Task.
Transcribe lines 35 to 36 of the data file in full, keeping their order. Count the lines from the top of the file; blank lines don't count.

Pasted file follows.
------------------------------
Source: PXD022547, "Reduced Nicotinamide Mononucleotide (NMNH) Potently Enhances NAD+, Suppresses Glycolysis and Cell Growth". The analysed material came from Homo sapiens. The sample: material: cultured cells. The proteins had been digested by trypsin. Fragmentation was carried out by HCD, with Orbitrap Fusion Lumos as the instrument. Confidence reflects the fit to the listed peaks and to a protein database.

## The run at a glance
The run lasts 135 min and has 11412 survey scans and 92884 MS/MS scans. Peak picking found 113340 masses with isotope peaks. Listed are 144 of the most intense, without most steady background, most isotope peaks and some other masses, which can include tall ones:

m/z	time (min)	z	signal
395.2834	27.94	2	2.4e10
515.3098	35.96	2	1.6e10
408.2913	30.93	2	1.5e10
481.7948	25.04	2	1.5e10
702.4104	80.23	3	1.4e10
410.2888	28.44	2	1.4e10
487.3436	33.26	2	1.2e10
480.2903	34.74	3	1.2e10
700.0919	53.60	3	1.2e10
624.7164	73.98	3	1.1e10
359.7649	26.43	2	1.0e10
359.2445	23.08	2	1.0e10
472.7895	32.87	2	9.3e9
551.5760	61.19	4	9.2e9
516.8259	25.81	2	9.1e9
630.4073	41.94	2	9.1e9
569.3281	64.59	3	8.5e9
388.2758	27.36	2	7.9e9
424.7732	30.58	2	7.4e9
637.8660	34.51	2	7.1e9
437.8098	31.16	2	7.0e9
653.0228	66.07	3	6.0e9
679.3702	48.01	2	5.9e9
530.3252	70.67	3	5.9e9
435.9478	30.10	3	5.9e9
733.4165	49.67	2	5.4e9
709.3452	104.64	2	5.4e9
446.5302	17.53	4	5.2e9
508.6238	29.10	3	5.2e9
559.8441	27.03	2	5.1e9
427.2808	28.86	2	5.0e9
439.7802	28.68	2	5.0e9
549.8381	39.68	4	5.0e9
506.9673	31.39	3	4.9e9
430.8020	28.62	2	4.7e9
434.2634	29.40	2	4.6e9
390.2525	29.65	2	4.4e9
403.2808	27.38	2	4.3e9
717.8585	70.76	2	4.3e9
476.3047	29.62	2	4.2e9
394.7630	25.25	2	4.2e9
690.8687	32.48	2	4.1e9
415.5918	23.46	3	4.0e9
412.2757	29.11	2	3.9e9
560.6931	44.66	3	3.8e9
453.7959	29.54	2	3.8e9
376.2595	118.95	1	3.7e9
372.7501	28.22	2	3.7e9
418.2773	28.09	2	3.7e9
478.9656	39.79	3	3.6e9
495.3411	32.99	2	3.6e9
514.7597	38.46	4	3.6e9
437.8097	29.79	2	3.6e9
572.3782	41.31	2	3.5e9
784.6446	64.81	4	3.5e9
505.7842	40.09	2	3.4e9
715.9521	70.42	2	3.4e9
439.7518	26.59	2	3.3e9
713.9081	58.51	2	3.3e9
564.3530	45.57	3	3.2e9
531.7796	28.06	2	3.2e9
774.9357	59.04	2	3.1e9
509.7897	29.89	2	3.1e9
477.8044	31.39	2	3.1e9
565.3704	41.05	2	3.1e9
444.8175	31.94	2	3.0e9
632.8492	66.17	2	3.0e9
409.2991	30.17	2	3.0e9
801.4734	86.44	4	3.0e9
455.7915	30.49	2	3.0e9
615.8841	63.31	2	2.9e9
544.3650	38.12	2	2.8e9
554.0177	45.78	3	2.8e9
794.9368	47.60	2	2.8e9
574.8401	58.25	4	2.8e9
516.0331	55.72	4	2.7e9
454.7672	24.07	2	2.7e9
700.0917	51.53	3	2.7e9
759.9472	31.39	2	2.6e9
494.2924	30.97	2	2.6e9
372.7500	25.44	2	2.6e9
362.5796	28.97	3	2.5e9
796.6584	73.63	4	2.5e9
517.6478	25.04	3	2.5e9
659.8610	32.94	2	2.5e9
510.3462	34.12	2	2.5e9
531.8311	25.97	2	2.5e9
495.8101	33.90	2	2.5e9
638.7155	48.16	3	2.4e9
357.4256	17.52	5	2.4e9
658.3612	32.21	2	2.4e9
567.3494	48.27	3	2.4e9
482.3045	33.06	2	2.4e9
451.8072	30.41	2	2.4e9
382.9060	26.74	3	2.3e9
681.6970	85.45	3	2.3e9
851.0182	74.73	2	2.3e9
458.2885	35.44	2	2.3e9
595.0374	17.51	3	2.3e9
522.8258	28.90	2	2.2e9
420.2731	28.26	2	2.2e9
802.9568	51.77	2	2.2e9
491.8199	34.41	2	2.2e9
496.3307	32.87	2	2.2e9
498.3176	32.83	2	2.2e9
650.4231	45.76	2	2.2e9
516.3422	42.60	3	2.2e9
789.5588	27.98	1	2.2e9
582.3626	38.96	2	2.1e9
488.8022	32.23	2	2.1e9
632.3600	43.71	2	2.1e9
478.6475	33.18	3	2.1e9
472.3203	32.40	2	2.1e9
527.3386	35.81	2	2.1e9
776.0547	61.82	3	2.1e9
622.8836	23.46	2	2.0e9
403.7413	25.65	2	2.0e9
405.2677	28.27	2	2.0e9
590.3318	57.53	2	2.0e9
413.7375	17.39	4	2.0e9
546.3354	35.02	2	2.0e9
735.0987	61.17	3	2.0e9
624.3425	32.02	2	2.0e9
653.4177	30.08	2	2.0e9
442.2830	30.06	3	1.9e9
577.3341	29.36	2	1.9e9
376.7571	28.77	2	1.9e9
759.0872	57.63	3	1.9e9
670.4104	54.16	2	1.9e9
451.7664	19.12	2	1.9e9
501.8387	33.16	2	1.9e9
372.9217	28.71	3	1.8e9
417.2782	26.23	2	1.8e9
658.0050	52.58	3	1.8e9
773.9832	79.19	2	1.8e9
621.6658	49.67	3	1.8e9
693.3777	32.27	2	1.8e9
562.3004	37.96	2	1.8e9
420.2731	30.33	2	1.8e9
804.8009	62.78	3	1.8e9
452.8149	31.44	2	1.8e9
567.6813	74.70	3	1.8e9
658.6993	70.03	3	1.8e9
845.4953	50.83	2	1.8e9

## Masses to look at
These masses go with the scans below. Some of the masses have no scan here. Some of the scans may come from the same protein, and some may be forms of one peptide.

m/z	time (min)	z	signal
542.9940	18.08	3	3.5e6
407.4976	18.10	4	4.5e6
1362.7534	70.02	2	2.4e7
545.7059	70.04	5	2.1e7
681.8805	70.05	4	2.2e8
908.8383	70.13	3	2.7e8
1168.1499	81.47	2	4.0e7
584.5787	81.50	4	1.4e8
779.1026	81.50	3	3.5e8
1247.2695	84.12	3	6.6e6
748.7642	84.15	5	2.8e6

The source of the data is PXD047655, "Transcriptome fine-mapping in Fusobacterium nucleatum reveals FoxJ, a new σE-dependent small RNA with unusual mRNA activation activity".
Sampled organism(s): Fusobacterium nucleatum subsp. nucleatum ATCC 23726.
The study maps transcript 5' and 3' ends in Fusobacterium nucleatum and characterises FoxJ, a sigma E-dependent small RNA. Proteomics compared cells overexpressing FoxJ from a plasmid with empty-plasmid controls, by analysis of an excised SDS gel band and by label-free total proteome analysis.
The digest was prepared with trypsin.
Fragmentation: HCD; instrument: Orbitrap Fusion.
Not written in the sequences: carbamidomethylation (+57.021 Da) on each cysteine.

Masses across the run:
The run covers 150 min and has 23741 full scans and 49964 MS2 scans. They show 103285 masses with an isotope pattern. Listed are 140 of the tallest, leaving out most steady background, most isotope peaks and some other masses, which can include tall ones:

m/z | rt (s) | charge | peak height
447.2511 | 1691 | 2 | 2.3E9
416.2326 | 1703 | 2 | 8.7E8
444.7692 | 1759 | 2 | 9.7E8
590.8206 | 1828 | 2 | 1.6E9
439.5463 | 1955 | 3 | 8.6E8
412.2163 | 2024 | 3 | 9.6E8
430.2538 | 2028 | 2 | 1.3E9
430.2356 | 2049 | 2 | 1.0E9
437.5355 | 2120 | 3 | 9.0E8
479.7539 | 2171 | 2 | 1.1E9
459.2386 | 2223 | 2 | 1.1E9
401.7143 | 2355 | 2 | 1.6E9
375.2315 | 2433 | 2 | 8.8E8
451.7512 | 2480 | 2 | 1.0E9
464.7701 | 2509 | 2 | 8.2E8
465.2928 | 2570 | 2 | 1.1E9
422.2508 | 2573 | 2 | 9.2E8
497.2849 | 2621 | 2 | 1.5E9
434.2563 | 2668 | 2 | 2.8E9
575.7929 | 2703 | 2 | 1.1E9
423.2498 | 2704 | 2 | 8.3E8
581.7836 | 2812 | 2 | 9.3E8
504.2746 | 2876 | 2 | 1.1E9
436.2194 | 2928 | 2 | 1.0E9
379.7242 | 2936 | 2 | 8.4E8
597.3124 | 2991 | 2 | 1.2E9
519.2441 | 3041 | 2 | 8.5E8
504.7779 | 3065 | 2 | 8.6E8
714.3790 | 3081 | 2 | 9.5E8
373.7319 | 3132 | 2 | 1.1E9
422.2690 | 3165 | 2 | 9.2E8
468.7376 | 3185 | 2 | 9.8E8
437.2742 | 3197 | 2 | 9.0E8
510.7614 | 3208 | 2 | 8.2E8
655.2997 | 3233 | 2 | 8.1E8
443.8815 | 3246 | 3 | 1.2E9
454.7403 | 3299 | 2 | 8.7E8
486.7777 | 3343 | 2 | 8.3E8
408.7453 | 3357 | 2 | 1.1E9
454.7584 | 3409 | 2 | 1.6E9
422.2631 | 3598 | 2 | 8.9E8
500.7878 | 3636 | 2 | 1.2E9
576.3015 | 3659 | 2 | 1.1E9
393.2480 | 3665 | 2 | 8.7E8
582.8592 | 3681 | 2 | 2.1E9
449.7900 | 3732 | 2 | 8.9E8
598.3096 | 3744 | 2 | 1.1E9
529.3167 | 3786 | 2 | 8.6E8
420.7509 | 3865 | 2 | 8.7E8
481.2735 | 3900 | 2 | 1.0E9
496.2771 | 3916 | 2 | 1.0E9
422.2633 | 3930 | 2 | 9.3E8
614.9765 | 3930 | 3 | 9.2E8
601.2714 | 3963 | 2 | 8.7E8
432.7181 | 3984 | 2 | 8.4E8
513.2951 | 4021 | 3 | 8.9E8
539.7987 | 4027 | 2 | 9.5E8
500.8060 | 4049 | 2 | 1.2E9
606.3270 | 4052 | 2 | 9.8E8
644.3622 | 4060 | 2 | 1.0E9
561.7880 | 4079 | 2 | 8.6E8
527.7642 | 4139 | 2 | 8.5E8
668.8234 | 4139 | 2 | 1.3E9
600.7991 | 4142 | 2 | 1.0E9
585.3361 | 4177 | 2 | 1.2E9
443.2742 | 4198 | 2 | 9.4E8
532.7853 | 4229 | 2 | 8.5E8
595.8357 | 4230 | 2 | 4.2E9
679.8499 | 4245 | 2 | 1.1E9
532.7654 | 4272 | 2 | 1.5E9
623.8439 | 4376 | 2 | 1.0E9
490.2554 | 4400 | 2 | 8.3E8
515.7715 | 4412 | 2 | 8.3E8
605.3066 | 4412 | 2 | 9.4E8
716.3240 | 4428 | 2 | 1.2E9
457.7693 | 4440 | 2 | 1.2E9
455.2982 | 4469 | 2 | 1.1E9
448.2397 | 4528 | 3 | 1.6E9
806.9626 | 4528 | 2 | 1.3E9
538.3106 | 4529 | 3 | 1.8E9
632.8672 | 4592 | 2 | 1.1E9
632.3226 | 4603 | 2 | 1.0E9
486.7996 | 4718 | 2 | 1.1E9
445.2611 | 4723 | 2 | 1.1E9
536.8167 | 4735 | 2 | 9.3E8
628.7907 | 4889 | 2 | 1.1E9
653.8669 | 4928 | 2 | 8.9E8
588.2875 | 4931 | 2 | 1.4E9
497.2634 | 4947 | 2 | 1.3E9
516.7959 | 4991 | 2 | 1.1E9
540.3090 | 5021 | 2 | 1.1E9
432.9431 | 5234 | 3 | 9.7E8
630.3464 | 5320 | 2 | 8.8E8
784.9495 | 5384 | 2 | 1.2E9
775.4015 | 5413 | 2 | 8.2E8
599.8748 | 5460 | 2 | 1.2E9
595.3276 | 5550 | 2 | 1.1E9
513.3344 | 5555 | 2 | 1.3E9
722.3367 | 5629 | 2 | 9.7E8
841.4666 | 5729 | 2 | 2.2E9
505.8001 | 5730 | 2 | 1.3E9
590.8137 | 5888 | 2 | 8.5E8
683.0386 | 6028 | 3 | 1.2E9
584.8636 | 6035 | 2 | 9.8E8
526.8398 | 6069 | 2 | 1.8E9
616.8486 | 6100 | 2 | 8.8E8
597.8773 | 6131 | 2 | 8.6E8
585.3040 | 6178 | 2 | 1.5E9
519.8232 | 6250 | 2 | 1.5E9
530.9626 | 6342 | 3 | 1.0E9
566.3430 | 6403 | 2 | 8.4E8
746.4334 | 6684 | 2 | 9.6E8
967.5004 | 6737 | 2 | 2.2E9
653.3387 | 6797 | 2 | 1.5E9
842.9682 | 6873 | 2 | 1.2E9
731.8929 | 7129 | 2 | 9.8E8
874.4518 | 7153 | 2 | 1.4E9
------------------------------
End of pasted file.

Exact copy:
427.2808	28.86	2	5.0e9
439.7802	28.68	2	5.0e9